Multiple Inserts in Single Round trip By Combining Inserts SQLs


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It may sound bit rude and may be disgusting to today’s developers and architects of doing it this way, but yes, it is also an option. And, I agree with them.

If you believe that all the latest mechanisms like the one mentioned above does not suits your requirement, form a query by yourself and execute it. But that too when your project design permits you to execute the query directly from .NET Data Access Layer, one can use Command Object with CommandType as Text.

And to execute multiple insert queries, we can simply append the insert queries separated by semi-colon “;” and use that as the CommandText for your Command Object. Use the ExecuteNonQuery() method of Command Object and observe the resulting number of records affected.

Well, there are couple of ways in which we can form the SQL Statement for our need. Let us see each of them one by one.

Append Insert Statements

In this case we are going to append each of t Insert statement one after the other and execute it as a single command. The syntax that we are trying to achieve here is

INSERT INTO Person VALUES (‘1’, ‘AA’); INSERT INTO Person VALUES (‘2’, ‘BB’);

The .NET 1.1 code for creating sql query having 4 simultaneous insert and executing it with the command object would look like this:

                        private void btnInsertByJoiningQueries_Click(object sender, System.EventArgs e)

                        {

                                    string sqlText = "INSERT INTO Person VALUES ( '" + txtPersonId1.Text.Trim() + "',' " +  txtPersonName1.Text + "'); ";

                                    sqlText += "INSERT INTO Person VALUES ( '" + txtPersonId2.Text.Trim() + "',' " +  txtPersonName2.Text + "'); ";

                                    sqlText += "INSERT INTO Person VALUES ( '" + txtPersonId3.Text.Trim() + "',' " +  txtPersonName3.Text + "'); ";

                                    sqlText += "INSERT INTO Person VALUES ( '" + txtPersonId4.Text.Trim() + "',' " +  txtPersonName4.Text + "'); ";

 

                                    SqlConnection connection = new SqlConnection(connectionString);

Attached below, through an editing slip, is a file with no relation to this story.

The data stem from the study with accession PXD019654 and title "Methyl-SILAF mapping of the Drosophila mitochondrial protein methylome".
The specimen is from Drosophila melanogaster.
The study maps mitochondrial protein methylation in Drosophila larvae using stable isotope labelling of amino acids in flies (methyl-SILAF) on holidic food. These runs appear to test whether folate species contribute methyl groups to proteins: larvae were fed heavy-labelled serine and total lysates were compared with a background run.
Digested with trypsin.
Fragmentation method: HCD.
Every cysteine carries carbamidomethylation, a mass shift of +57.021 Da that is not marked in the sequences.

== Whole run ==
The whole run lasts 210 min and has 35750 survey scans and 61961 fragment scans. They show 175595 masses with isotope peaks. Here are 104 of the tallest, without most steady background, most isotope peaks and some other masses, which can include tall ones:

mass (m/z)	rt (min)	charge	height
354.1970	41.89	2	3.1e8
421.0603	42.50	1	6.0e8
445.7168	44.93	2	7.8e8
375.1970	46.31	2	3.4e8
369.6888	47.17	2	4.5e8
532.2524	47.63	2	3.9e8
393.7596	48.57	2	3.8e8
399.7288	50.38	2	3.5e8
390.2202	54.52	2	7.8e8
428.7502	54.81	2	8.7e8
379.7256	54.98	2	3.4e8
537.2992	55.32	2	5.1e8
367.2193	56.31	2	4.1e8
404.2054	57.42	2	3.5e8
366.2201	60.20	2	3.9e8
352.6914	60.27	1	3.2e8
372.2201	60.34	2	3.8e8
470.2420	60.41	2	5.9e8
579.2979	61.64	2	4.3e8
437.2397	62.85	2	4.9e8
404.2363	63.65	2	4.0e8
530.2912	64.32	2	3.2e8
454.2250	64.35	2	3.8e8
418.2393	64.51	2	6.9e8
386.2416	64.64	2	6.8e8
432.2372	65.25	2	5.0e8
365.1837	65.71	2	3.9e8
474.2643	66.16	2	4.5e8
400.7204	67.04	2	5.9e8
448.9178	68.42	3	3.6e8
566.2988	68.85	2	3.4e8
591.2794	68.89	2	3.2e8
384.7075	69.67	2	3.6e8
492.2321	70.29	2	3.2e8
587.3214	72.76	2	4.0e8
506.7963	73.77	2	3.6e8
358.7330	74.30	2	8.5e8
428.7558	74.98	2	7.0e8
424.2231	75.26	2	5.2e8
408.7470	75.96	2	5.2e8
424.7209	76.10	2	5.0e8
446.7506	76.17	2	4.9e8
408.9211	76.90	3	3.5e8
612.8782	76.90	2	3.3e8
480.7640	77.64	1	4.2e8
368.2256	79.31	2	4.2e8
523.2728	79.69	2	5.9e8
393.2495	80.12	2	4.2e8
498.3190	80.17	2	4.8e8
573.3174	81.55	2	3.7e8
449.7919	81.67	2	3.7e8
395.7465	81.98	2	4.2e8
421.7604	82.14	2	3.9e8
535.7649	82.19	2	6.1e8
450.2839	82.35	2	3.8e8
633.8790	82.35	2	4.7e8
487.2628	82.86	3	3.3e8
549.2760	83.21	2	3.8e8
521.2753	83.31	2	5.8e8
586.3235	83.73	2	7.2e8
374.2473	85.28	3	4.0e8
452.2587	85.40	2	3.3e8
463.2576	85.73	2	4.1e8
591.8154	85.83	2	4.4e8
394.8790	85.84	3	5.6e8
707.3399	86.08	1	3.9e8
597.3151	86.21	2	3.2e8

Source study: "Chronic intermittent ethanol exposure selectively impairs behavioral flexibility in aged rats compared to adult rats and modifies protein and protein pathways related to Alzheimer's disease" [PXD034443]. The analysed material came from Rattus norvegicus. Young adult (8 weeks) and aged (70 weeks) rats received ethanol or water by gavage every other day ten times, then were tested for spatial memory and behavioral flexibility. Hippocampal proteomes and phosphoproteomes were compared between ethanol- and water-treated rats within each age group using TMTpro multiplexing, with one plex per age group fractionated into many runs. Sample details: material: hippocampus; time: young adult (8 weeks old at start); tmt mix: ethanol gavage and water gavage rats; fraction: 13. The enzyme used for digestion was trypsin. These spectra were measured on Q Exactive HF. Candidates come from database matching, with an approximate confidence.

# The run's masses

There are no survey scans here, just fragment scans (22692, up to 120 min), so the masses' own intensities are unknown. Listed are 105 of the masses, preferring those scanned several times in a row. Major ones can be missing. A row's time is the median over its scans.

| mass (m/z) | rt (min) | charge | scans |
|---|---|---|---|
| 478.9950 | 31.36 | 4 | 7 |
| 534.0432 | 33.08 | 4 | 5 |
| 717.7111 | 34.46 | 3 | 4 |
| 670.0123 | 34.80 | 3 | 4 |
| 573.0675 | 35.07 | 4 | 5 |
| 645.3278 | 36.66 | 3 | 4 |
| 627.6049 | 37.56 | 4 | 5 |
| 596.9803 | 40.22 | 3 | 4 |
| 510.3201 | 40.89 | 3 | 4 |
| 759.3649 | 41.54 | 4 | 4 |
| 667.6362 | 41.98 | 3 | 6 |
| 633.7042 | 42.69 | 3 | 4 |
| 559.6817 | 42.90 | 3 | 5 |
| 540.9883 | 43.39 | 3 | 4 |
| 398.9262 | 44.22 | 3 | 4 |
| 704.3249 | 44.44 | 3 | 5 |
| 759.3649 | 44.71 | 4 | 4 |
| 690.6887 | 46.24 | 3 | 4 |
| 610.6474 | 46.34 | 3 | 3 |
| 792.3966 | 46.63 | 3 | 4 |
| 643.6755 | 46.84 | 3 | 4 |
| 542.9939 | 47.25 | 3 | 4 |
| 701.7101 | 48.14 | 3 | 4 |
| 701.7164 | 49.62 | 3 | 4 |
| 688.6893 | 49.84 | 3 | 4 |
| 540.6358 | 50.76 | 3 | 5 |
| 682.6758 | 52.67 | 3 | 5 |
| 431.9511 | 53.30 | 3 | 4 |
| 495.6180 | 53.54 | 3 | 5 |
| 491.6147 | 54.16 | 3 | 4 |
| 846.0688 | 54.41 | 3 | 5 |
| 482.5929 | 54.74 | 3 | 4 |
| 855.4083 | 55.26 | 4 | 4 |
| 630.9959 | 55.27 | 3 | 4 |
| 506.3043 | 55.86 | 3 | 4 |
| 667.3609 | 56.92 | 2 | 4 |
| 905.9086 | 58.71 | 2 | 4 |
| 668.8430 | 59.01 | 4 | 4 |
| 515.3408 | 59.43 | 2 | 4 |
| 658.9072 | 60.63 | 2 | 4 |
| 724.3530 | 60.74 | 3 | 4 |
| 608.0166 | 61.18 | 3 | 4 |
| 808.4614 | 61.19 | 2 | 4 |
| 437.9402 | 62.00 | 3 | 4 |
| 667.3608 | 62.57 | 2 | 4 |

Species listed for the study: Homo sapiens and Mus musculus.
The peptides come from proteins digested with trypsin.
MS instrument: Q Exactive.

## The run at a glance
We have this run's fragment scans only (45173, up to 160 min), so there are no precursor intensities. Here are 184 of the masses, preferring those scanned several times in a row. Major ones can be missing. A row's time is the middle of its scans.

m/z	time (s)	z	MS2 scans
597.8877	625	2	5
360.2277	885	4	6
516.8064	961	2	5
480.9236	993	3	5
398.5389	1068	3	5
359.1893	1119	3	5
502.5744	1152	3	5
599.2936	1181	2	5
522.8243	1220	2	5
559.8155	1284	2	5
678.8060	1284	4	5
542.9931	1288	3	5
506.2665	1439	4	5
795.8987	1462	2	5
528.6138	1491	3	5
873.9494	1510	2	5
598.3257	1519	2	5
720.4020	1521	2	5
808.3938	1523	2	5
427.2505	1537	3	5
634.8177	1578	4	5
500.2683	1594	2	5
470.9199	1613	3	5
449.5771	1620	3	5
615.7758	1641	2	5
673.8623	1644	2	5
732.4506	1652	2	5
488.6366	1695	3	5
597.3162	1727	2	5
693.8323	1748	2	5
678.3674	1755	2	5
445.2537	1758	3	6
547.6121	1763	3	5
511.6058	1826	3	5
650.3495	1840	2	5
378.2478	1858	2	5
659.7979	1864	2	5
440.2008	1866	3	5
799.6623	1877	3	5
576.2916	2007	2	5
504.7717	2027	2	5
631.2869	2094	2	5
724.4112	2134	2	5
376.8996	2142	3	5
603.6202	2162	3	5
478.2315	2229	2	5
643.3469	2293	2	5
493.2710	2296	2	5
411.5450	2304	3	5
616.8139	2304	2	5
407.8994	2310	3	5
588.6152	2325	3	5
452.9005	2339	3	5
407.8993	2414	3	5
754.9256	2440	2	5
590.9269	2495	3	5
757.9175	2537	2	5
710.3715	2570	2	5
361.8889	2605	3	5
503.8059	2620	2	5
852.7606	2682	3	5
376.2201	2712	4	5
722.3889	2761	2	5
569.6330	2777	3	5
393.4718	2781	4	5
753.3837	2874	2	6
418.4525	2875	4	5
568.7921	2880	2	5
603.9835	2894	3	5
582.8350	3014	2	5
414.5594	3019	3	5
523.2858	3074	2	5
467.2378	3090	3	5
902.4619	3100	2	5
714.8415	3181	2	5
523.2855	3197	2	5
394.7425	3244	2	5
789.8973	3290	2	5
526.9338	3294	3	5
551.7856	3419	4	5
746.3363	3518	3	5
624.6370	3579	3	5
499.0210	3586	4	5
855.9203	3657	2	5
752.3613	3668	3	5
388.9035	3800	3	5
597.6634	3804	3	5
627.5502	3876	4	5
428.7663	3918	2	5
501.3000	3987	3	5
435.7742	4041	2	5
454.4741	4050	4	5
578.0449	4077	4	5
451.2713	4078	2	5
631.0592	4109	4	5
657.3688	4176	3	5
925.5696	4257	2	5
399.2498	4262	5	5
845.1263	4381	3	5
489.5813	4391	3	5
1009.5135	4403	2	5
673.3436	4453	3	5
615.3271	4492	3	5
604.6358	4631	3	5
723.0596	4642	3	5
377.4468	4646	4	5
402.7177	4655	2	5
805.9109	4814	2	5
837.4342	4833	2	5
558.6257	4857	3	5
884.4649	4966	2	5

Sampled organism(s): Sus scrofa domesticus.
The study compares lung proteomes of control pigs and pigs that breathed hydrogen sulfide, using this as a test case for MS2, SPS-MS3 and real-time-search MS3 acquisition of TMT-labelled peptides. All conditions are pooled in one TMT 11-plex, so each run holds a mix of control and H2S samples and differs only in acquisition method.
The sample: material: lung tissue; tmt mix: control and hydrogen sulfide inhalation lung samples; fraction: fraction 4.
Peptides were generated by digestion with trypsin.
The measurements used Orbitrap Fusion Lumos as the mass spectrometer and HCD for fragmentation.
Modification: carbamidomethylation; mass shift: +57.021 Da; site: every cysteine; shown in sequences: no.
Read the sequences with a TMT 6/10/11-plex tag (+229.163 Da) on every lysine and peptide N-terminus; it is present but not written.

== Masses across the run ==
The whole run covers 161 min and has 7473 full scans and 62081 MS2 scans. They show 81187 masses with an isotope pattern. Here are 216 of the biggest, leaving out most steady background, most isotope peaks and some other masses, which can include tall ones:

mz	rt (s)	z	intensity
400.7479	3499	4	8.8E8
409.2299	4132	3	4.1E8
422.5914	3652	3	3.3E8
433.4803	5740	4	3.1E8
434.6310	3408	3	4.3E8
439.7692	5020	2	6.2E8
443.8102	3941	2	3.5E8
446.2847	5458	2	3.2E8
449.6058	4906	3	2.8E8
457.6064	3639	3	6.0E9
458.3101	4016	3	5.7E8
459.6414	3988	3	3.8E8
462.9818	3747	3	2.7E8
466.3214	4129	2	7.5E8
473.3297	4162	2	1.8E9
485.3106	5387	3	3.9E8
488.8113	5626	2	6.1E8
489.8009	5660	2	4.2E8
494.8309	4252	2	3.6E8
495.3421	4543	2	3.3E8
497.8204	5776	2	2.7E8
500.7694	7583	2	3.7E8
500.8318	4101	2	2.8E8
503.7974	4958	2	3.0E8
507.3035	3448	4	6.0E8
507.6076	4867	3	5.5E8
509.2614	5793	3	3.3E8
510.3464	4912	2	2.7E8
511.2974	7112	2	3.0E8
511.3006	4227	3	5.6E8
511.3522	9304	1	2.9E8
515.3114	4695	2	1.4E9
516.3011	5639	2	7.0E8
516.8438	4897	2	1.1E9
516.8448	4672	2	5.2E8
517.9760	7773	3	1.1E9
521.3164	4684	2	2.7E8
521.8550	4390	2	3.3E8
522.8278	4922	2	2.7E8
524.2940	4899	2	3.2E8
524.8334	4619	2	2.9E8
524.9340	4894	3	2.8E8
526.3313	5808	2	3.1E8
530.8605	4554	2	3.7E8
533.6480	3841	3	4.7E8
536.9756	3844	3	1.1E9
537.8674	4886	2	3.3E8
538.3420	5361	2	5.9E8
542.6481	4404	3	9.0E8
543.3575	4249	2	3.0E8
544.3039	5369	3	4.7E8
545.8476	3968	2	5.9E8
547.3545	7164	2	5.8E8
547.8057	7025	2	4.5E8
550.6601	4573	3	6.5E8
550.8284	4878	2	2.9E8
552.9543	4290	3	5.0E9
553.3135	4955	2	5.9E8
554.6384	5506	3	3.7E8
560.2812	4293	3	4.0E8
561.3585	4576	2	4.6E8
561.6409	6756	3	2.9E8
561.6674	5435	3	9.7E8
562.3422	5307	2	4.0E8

SqlCommand command = new SqlCommand(sqlText,connection);

                                    command.CommandType = CommandType.Text;

                                    connection.Open();

                                    int recordsInserted = command.ExecuteNonQuery();

                                    connection.Close();

 

                                    MessageBox.Show("Number of records affected : " + recordsInserted.ToString());

                                   

                        }

 

In the example above, it returns the message “Number of records affected : 4 “. Multiple records inserted, Mission Accomplished.

Use Select and Union All for Insert

This is quite similar to appending insert statements, but rather than appending each complete Insert statement we are going to first going to Select the values and then pass it to Insert statement to Insert them in the table. The syntax that we are trying to achieve here is

INSERT INTO TableName (Col1, Col2)

SELECT 1, ‘AA’

UNION ALL

SELECT 2, ‘BB’

UNION ALL

SELECT 3, ‘CC’

Rest, the approach is quite similar to what we saw in “Append Insert Statements” section. So the code for it is left to you. Still if you need some assistance feel free to post it.

Pass the values in a string with ColumnSeperator and/or RowSeperator and pass it to Stored proc in SQL Server. Split it in proc and Insert

Here what we can do is, from the front end create a string with values separated by predefined ColumnSeperator and/or RowSeperator and then let Stored Proc parse it, separate the data, bring the data into useful format and then insert it into the respective table. Well, I am not going  to go in its details as I also believe that this approach should be used when all your other options are really ruled out. But I can give you tips for it.  Create a function which returns you the values after splitting the in the desired format. I found couple of them as mentioned below :  

Split functions for SQL Server 2000 at the URLs :

 Split functions for Oracle at the URLs :  

 

May be you can take the permission from the Author and modify and use it.

 

Key Notes:

1.       If number of Insert queries are fairly large in number, use StringBuilder rather than simple string object for better performance.

2.       Go for clubbing the SQL statements only if you do not have any option left with you. This is surely an option, but not as maintainable and secure as other previously mentioned options.

 

Other Useful References:

 I came across couple of articles which I really found relevant and useful, I advise you to go through them